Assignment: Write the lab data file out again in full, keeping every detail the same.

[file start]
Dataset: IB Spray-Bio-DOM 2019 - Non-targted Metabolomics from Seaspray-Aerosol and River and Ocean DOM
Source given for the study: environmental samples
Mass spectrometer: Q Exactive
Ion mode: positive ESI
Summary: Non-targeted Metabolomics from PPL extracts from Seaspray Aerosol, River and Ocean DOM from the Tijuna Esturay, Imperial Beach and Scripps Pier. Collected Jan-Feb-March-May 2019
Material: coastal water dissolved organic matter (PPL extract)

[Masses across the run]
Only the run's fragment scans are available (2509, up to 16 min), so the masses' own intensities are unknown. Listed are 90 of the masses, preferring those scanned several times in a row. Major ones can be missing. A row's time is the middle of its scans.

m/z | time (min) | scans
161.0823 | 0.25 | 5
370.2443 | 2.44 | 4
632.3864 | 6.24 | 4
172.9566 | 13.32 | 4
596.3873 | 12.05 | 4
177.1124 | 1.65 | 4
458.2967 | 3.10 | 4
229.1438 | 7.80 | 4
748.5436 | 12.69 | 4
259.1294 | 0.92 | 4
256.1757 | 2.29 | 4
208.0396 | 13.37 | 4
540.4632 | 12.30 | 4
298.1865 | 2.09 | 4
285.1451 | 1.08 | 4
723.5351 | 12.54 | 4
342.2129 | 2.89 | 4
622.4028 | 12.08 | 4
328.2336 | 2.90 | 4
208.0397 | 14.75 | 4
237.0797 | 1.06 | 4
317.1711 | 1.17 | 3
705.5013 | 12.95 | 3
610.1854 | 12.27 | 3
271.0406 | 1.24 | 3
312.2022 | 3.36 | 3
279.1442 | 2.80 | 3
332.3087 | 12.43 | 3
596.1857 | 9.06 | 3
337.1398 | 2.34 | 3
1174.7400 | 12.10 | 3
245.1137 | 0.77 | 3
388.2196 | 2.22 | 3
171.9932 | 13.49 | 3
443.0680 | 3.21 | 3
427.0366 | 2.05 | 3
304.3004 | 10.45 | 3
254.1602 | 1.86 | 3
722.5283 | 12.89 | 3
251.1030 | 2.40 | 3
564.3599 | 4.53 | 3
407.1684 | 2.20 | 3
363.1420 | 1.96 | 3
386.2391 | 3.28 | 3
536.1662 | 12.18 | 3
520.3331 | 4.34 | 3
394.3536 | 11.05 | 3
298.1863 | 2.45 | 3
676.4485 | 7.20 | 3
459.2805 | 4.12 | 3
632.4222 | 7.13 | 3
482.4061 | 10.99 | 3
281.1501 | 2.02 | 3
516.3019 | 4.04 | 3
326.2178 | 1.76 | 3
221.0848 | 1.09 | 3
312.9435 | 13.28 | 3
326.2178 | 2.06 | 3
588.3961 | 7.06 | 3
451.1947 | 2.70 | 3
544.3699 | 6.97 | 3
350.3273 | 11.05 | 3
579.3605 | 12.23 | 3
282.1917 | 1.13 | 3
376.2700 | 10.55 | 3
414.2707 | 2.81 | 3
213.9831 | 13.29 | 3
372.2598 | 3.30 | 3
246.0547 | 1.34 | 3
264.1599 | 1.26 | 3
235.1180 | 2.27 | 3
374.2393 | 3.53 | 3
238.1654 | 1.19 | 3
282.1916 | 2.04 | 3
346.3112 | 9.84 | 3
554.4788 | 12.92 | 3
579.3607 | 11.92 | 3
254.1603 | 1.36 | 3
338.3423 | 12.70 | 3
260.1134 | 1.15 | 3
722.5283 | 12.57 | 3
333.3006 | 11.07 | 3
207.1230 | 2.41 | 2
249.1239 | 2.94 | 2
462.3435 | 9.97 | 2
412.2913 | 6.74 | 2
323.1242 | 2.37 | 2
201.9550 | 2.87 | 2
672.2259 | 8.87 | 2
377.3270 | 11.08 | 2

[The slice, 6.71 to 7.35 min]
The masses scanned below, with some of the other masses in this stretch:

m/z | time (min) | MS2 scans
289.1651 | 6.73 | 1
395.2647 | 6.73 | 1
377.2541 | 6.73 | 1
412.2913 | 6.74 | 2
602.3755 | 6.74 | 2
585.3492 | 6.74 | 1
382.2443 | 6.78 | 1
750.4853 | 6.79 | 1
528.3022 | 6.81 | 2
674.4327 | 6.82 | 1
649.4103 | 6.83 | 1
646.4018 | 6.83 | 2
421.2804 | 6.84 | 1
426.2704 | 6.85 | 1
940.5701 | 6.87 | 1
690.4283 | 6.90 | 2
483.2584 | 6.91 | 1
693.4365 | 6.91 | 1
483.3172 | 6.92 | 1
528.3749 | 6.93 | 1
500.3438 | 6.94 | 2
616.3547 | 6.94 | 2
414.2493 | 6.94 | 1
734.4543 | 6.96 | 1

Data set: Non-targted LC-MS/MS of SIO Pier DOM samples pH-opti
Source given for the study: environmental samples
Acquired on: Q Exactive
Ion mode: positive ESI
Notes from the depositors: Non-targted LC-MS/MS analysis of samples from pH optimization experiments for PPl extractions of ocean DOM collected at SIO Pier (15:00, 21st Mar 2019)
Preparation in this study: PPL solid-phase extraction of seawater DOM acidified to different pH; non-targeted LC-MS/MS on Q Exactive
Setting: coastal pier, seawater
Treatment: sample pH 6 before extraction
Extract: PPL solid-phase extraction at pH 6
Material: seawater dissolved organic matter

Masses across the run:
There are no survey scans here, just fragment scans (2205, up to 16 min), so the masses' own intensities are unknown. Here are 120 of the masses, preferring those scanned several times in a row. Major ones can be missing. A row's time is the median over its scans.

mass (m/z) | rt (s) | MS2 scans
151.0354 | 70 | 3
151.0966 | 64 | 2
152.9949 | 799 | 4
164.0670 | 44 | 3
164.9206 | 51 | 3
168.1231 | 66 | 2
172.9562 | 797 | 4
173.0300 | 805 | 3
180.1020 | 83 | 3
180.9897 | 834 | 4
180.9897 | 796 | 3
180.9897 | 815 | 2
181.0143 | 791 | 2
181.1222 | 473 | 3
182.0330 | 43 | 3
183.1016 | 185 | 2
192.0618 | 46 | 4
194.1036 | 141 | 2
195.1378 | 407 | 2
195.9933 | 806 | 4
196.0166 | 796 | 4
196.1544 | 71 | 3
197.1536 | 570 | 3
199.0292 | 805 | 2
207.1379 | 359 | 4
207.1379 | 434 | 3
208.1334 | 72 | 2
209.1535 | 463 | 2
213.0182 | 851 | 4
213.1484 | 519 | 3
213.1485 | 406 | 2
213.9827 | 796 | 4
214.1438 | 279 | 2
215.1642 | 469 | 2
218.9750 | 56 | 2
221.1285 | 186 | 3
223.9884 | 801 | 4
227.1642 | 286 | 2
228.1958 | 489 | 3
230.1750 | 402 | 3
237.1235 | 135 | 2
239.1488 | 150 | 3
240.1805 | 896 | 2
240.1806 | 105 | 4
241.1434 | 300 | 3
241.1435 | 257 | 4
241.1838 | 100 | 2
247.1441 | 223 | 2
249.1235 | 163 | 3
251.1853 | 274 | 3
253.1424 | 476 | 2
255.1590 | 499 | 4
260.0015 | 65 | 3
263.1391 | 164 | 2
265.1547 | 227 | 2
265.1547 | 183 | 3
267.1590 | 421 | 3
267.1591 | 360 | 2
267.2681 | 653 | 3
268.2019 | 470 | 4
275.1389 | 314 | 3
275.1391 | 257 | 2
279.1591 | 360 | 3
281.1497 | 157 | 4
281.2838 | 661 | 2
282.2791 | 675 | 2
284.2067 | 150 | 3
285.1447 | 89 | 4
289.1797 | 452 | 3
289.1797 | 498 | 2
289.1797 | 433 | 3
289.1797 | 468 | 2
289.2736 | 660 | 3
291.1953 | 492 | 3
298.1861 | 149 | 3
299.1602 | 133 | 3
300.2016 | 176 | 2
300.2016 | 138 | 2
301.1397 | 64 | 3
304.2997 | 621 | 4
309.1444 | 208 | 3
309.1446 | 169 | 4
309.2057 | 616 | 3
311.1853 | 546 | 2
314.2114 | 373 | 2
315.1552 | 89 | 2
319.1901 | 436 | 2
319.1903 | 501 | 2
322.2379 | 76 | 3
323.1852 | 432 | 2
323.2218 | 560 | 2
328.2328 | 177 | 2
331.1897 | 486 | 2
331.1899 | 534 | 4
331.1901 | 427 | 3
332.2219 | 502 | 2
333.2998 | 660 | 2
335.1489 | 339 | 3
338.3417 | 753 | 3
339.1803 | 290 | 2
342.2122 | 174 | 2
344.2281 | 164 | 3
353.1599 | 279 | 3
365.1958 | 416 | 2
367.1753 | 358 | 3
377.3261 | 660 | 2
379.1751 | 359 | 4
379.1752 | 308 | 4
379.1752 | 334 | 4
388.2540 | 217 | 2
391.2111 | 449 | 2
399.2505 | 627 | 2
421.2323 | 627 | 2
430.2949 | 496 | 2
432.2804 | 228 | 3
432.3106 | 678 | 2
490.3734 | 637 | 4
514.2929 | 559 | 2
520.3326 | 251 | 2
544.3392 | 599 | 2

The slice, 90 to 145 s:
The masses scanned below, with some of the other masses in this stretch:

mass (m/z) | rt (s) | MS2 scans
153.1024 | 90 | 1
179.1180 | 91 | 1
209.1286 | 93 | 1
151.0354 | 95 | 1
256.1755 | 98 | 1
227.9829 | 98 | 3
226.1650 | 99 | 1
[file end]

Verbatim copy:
Dataset: IB Spray-Bio-DOM 2019 - Non-targted Metabolomics from Seaspray-Aerosol and River and Ocean DOM
Source given for the study: environmental samples
Mass spectrometer: Q Exactive
Ion mode: positive ESI
Summary: Non-targeted Metabolomics from PPL extracts from Seaspray Aerosol, River and Ocean DOM from the Tijuna Esturay, Imperial Beach and Scripps Pier. Collected Jan-Feb-March-May 2019
Material: coastal water dissolved organic matter (PPL extract)

[Masses across the run]
Only the run's fragment scans are available (2509, up to 16 min), so the masses' own intensities are unknown. Listed are 90 of the masses, preferring those scanned several times in a row. Major ones can be missing. A row's time is the middle of its scans.

m/z | time (min) | scans
161.0823 | 0.25 | 5
370.2443 | 2.44 | 4
632.3864 | 6.24 | 4
172.9566 | 13.32 | 4
596.3873 | 12.05 | 4
177.1124 | 1.65 | 4
458.2967 | 3.10 | 4
229.1438 | 7.80 | 4
748.5436 | 12.69 | 4
259.1294 | 0.92 | 4
256.1757 | 2.29 | 4
208.0396 | 13.37 | 4
540.4632 | 12.30 | 4
298.1865 | 2.09 | 4
285.1451 | 1.08 | 4
723.5351 | 12.54 | 4
342.2129 | 2.89 | 4
622.4028 | 12.08 | 4
328.2336 | 2.90 | 4
208.0397 | 14.75 | 4
237.0797 | 1.06 | 4
317.1711 | 1.17 | 3
705.5013 | 12.95 | 3
610.1854 | 12.27 | 3
271.0406 | 1.24 | 3
312.2022 | 3.36 | 3
279.1442 | 2.80 | 3
332.3087 | 12.43 | 3
596.1857 | 9.06 | 3
337.1398 | 2.34 | 3
1174.7400 | 12.10 | 3
245.1137 | 0.77 | 3
388.2196 | 2.22 | 3
171.9932 | 13.49 | 3
443.0680 | 3.21 | 3
427.0366 | 2.05 | 3
304.3004 | 10.45 | 3
254.1602 | 1.86 | 3
722.5283 | 12.89 | 3
251.1030 | 2.40 | 3
564.3599 | 4.53 | 3
407.1684 | 2.20 | 3
363.1420 | 1.96 | 3
386.2391 | 3.28 | 3
536.1662 | 12.18 | 3
520.3331 | 4.34 | 3
394.3536 | 11.05 | 3
298.1863 | 2.45 | 3
676.4485 | 7.20 | 3
459.2805 | 4.12 | 3
632.4222 | 7.13 | 3
482.4061 | 10.99 | 3
281.1501 | 2.02 | 3
516.3019 | 4.04 | 3
326.2178 | 1.76 | 3
221.0848 | 1.09 | 3
312.9435 | 13.28 | 3
326.2178 | 2.06 | 3
588.3961 | 7.06 | 3
451.1947 | 2.70 | 3
544.3699 | 6.97 | 3
350.3273 | 11.05 | 3
579.3605 | 12.23 | 3
282.1917 | 1.13 | 3
376.2700 | 10.55 | 3
414.2707 | 2.81 | 3
213.9831 | 13.29 | 3
372.2598 | 3.30 | 3
246.0547 | 1.34 | 3
264.1599 | 1.26 | 3
235.1180 | 2.27 | 3
374.2393 | 3.53 | 3
238.1654 | 1.19 | 3
282.1916 | 2.04 | 3
346.3112 | 9.84 | 3
554.4788 | 12.92 | 3
579.3607 | 11.92 | 3
254.1603 | 1.36 | 3
338.3423 | 12.70 | 3
260.1134 | 1.15 | 3
722.5283 | 12.57 | 3
333.3006 | 11.07 | 3
207.1230 | 2.41 | 2
249.1239 | 2.94 | 2
462.3435 | 9.97 | 2
412.2913 | 6.74 | 2
323.1242 | 2.37 | 2
201.9550 | 2.87 | 2
672.2259 | 8.87 | 2
377.3270 | 11.08 | 2

[The slice, 6.71 to 7.35 min]
The masses scanned below, with some of the other masses in this stretch:

m/z | time (min) | MS2 scans
289.1651 | 6.73 | 1
395.2647 | 6.73 | 1
377.2541 | 6.73 | 1
412.2913 | 6.74 | 2
602.3755 | 6.74 | 2
585.3492 | 6.74 | 1
382.2443 | 6.78 | 1
750.4853 | 6.79 | 1
528.3022 | 6.81 | 2
674.4327 | 6.82 | 1
649.4103 | 6.83 | 1
646.4018 | 6.83 | 2
421.2804 | 6.84 | 1
426.2704 | 6.85 | 1
940.5701 | 6.87 | 1
690.4283 | 6.90 | 2
483.2584 | 6.91 | 1
693.4365 | 6.91 | 1
483.3172 | 6.92 | 1
528.3749 | 6.93 | 1
500.3438 | 6.94 | 2
616.3547 | 6.94 | 2
414.2493 | 6.94 | 1
734.4543 | 6.96 | 1

Data set: Non-targted LC-MS/MS of SIO Pier DOM samples pH-opti
Source given for the study: environmental samples
Acquired on: Q Exactive
Ion mode: positive ESI
Notes from the depositors: Non-targted LC-MS/MS analysis of samples from pH optimization experiments for PPl extractions of ocean DOM collected at SIO Pier (15:00, 21st Mar 2019)
Preparation in this study: PPL solid-phase extraction of seawater DOM acidified to different pH; non-targeted LC-MS/MS on Q Exactive
Setting: coastal pier, seawater
Treatment: sample pH 6 before extraction
Extract: PPL solid-phase extraction at pH 6
Material: seawater dissolved organic matter

Masses across the run:
There are no survey scans here, just fragment scans (2205, up to 16 min), so the masses' own intensities are unknown. Here are 120 of the masses, preferring those scanned several times in a row. Major ones can be missing. A row's time is the median over its scans.

mass (m/z) | rt (s) | MS2 scans
151.0354 | 70 | 3
151.0966 | 64 | 2
152.9949 | 799 | 4
164.0670 | 44 | 3
164.9206 | 51 | 3
168.1231 | 66 | 2
172.9562 | 797 | 4
173.0300 | 805 | 3
180.1020 | 83 | 3
180.9897 | 834 | 4
180.9897 | 796 | 3
180.9897 | 815 | 2
181.0143 | 791 | 2
181.1222 | 473 | 3
182.0330 | 43 | 3
183.1016 | 185 | 2
192.0618 | 46 | 4
194.1036 | 141 | 2
195.1378 | 407 | 2
195.9933 | 806 | 4
196.0166 | 796 | 4
196.1544 | 71 | 3
197.1536 | 570 | 3
199.0292 | 805 | 2
207.1379 | 359 | 4
207.1379 | 434 | 3
208.1334 | 72 | 2
209.1535 | 463 | 2
213.0182 | 851 | 4
213.1484 | 519 | 3
213.1485 | 406 | 2
213.9827 | 796 | 4
214.1438 | 279 | 2
215.1642 | 469 | 2
218.9750 | 56 | 2
221.1285 | 186 | 3
223.9884 | 801 | 4
227.1642 | 286 | 2
228.1958 | 489 | 3
230.1750 | 402 | 3
237.1235 | 135 | 2
239.1488 | 150 | 3
240.1805 | 896 | 2
240.1806 | 105 | 4
241.1434 | 300 | 3
241.1435 | 257 | 4
241.1838 | 100 | 2
247.1441 | 223 | 2
249.1235 | 163 | 3
251.1853 | 274 | 3
253.1424 | 476 | 2
255.1590 | 499 | 4
260.0015 | 65 | 3
263.1391 | 164 | 2
265.1547 | 227 | 2
265.1547 | 183 | 3
267.1590 | 421 | 3
267.1591 | 360 | 2
267.2681 | 653 | 3
268.2019 | 470 | 4
275.1389 | 314 | 3
275.1391 | 257 | 2
279.1591 | 360 | 3
281.1497 | 157 | 4
281.2838 | 661 | 2
282.2791 | 675 | 2
284.2067 | 150 | 3
285.1447 | 89 | 4
289.1797 | 452 | 3
289.1797 | 498 | 2
289.1797 | 433 | 3
289.1797 | 468 | 2
289.2736 | 660 | 3
291.1953 | 492 | 3
298.1861 | 149 | 3
299.1602 | 133 | 3
300.2016 | 176 | 2
300.2016 | 138 | 2
301.1397 | 64 | 3
304.2997 | 621 | 4
309.1444 | 208 | 3
309.1446 | 169 | 4
309.2057 | 616 | 3
311.1853 | 546 | 2
314.2114 | 373 | 2
315.1552 | 89 | 2
319.1901 | 436 | 2
319.1903 | 501 | 2
322.2379 | 76 | 3
323.1852 | 432 | 2
323.2218 | 560 | 2
328.2328 | 177 | 2
331.1897 | 486 | 2
331.1899 | 534 | 4
331.1901 | 427 | 3
332.2219 | 502 | 2
333.2998 | 660 | 2
335.1489 | 339 | 3
338.3417 | 753 | 3
339.1803 | 290 | 2
342.2122 | 174 | 2
344.2281 | 164 | 3
353.1599 | 279 | 3
365.1958 | 416 | 2
367.1753 | 358 | 3
377.3261 | 660 | 2
379.1751 | 359 | 4
379.1752 | 308 | 4
379.1752 | 334 | 4
388.2540 | 217 | 2
391.2111 | 449 | 2
399.2505 | 627 | 2
421.2323 | 627 | 2
430.2949 | 496 | 2
432.2804 | 228 | 3
432.3106 | 678 | 2
490.3734 | 637 | 4
514.2929 | 559 | 2
520.3326 | 251 | 2
544.3392 | 599 | 2

The slice, 90 to 145 s:
The masses scanned below, with some of the other masses in this stretch:

mass (m/z) | rt (s) | MS2 scans
153.1024 | 90 | 1
179.1180 | 91 | 1
209.1286 | 93 | 1
151.0354 | 95 | 1
256.1755 | 98 | 1
227.9829 | 98 | 3
226.1650 | 99 | 1